It is important, also, to show that you have done your homework on the companies before they come for a site visit. An example Miller gives is the preparation done by Joe Max Higgins to attract the Yokohama tire plant and 2,000 jobs to the Golden Triangle.
CBS News 60 Minutes reported that Yokohama evaluated 3,100 counties across the U.S.
“It was Higgins’ job to prove to Yokohama’s chairman that the Golden Triangle was the company’s best bet,” 60 minutes reported. “He had his employees learn about Japanese culture, and he personally studied up on tire manufacturing, so he could speak to Yokohama workers about the process.”
Higgins also made sure that each of his employee’s vehicles used to transport the Yokohama officials was outfitted with Yokohama tires.
An advantage of the MCED program is that most of it is done online in the evening allowing people who are employed regular office hours to attend. The core classes are delivered with a weekly evening webinar.
“With the webinar, we can bring in speakers from across the country or the world,” Miller said. “Students also come in one weekend in the fall and one weekend in the spring and have a face-to-face gathering. People will fly in for the weekend. Networking and personal connections are so important in economic development, so you need to keep some of the face-to-face. For the in-person training, students do group projects and guided exercises where get to work with their colleagues. It is likely the people in the class will be working closely and relying on each other for many years.”
One take-home lesson is economic development is a team sport. Economic developers need to be team leaders to get local, county and state elected officials, school board members and utility companies to make the best appeal to potential new or expanding businesses.
Part of that effort is to enhance the area’s quality of life. Businesses want to locate in areas that have good schools, prepared sites, shopping and entertainment options, and a reasonable cost of living. One place where Mississippi can sometimes have an edge is in the cost of living.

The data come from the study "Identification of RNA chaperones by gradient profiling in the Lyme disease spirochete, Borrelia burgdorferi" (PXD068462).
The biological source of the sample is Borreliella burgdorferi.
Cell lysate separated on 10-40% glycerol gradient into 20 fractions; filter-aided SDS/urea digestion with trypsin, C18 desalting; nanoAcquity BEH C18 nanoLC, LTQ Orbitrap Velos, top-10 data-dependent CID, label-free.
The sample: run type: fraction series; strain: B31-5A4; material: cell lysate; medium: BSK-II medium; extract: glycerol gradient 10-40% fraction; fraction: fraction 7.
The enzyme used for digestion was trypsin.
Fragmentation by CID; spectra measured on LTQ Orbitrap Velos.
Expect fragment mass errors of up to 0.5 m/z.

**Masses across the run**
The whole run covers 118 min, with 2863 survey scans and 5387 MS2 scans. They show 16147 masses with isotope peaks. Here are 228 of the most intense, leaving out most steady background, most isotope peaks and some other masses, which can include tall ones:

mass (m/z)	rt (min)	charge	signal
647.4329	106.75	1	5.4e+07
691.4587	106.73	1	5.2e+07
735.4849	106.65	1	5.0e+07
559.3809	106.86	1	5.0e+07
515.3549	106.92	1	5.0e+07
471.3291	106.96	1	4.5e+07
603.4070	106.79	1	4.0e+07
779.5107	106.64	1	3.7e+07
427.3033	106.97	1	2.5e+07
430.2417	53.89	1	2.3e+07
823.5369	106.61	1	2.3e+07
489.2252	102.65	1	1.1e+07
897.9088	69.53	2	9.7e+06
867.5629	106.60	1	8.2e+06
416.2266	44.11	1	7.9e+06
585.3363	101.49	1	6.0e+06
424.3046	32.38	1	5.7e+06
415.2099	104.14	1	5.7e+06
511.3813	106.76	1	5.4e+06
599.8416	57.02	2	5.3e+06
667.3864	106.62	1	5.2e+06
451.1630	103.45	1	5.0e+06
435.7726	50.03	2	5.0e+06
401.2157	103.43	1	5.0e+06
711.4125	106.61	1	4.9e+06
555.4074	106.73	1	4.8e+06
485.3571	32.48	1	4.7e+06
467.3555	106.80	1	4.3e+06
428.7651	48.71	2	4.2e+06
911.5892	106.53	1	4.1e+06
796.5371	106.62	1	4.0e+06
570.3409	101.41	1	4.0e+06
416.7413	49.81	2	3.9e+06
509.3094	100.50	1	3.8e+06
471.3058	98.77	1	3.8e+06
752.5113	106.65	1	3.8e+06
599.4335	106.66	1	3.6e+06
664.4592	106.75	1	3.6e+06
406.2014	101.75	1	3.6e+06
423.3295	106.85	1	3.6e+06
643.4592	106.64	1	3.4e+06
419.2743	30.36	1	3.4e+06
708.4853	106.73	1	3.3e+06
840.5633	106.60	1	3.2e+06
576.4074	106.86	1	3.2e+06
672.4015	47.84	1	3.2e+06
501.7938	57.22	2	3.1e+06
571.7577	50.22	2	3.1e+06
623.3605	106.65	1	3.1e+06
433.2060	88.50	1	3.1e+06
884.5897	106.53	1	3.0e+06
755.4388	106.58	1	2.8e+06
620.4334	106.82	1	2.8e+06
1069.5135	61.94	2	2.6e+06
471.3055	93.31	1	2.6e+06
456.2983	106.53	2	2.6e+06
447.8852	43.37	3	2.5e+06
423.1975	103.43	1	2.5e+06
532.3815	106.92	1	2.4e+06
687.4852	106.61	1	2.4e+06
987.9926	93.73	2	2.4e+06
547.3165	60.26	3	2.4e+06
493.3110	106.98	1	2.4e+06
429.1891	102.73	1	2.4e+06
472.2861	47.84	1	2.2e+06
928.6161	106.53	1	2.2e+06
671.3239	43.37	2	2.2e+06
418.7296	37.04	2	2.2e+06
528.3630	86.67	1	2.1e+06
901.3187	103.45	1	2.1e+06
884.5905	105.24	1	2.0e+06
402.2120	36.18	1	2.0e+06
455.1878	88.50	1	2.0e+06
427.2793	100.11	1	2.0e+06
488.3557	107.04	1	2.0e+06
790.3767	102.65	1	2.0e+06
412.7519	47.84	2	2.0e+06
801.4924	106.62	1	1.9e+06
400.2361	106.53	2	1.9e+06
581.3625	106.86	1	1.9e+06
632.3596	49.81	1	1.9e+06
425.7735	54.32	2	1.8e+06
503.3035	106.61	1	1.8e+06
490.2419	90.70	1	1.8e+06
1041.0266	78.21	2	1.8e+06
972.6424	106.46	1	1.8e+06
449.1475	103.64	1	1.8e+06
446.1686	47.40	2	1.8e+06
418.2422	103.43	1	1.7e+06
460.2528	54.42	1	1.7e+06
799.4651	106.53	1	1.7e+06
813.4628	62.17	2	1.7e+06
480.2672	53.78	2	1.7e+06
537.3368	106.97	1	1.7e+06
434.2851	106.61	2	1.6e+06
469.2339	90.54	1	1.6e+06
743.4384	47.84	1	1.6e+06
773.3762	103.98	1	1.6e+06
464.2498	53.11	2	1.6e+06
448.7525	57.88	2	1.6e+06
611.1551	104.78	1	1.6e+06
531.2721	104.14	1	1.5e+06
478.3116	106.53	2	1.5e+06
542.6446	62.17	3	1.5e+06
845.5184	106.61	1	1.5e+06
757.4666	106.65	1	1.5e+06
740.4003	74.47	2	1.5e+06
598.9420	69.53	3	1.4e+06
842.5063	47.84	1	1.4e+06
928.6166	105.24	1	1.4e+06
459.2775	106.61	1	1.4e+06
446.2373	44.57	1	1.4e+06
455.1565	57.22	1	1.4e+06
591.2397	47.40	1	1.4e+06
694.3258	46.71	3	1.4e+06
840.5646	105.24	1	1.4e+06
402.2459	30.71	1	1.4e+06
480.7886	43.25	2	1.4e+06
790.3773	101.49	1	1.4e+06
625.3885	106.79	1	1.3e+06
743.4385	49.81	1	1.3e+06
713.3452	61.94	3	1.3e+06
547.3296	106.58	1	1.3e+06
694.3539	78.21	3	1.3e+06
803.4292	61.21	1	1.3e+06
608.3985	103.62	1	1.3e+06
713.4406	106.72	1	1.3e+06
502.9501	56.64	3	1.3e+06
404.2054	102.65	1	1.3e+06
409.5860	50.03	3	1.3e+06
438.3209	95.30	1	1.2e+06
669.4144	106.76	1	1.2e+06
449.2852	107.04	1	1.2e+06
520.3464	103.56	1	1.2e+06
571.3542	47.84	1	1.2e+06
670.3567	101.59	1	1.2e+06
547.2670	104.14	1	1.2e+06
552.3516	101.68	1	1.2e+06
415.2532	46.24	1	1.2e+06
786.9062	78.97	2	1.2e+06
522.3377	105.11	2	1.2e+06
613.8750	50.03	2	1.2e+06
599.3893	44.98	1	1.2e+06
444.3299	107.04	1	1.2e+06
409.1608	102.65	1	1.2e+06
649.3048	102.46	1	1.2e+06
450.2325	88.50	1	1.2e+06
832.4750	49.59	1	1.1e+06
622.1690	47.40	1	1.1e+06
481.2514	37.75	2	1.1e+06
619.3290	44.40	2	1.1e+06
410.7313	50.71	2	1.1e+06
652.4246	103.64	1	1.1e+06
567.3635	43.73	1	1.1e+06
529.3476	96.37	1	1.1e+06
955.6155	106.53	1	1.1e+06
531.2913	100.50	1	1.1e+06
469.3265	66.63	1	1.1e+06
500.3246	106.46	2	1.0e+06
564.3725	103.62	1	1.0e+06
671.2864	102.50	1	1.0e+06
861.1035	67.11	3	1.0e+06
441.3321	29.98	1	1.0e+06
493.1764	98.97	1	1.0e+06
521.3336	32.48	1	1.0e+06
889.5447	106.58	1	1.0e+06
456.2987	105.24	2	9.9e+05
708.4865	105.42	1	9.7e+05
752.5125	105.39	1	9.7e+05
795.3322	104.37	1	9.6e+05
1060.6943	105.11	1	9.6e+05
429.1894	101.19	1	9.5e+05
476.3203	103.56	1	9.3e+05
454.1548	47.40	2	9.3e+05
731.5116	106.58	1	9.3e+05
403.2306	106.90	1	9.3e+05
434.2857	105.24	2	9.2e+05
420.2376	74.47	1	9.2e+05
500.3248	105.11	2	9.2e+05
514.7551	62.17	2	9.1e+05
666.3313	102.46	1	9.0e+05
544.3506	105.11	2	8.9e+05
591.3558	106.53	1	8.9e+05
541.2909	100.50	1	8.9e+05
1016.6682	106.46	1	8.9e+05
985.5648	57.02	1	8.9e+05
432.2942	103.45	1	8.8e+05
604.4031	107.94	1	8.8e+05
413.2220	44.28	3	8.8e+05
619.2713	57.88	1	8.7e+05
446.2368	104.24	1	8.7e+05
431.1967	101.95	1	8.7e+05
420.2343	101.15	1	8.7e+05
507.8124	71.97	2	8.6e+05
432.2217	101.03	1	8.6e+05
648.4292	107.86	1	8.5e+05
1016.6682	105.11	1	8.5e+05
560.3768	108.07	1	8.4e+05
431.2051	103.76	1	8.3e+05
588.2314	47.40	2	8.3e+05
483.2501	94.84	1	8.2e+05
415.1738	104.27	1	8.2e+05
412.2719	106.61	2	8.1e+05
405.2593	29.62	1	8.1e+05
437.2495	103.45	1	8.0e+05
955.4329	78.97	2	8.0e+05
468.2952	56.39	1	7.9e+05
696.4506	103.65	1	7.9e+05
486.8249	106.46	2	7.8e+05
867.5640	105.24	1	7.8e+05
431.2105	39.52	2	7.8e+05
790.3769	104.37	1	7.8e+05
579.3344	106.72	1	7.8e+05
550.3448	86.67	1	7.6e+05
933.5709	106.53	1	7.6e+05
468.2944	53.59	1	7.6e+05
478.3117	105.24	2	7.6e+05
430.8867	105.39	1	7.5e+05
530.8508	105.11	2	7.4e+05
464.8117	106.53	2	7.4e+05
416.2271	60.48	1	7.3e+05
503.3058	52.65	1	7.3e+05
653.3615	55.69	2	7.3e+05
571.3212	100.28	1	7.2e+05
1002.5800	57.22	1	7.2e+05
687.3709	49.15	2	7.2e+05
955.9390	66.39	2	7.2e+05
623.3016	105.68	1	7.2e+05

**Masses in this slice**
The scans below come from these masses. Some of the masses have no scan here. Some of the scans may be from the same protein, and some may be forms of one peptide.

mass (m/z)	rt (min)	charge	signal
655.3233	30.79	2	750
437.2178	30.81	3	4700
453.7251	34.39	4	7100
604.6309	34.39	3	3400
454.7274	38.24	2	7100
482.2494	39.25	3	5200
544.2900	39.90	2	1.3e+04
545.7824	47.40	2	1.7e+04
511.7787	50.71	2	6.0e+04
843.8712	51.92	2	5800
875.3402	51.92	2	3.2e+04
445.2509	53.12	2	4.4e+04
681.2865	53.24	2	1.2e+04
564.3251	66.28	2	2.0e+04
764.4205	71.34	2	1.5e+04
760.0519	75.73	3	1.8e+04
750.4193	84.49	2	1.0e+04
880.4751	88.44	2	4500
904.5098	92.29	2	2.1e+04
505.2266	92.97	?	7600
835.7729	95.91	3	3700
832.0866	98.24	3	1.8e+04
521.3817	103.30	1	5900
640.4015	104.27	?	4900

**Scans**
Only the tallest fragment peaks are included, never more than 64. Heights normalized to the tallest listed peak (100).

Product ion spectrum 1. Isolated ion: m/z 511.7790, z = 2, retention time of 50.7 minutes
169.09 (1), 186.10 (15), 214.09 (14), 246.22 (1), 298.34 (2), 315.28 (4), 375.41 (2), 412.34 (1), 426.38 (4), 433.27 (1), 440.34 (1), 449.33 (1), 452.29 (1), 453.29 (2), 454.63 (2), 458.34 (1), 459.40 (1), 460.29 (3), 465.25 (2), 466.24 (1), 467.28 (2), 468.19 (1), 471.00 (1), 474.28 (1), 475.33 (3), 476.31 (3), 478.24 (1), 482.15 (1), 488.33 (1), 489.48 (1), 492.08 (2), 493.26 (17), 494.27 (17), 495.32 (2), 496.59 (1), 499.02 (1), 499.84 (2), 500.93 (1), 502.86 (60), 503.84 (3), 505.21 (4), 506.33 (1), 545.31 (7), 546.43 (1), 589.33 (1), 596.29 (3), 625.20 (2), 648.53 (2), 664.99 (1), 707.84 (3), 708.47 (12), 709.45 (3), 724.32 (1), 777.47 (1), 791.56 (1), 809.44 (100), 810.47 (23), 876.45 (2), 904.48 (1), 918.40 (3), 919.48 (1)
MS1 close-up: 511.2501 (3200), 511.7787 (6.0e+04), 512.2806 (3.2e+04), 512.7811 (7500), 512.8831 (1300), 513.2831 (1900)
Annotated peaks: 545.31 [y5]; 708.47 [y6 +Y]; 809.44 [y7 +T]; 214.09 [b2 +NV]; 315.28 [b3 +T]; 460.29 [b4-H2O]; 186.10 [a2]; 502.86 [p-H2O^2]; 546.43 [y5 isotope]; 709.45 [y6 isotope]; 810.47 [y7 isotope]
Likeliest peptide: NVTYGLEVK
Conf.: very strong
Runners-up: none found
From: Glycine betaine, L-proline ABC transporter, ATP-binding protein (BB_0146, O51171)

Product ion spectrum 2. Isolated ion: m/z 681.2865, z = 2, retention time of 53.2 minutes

Students are also taught the ethical code.
“You need to act and have the best interests of the community in mind,” Miller said. “If do something and it comes out in the paper, will you be happy about it? Unfortunately, there have been a few ethical issues involving conflict of interests with economic developers. You hear about them every so often when people abuse their civic duty. We emphasize ethical behavior and doing what is right for the community.”
While the economic development arena in Mississippi is largely dominated by white men, Miller said that is changing. He is seeing more women and African Americans in the MCED program and is seeing more advance in economic development organizations.
“There is going to be a lot of retirement coming up,” he said. “I’m optimistic we will see more diversity in the profession with women and African Americans. The profession is becoming more diverse, but it just takes time.”
USM has also joined with three other universities—Clemson University in South Carolina, Texas Christian University and the University of Alabama–to create the Advanced Economic Development Leadership executive education course, an experiential two-week program designed specifically for mid- and senior-level economic developers who want to examine contemporary issues on a deeper level. For more information, see https://advancedeconomicdevelopmentleadership.com/.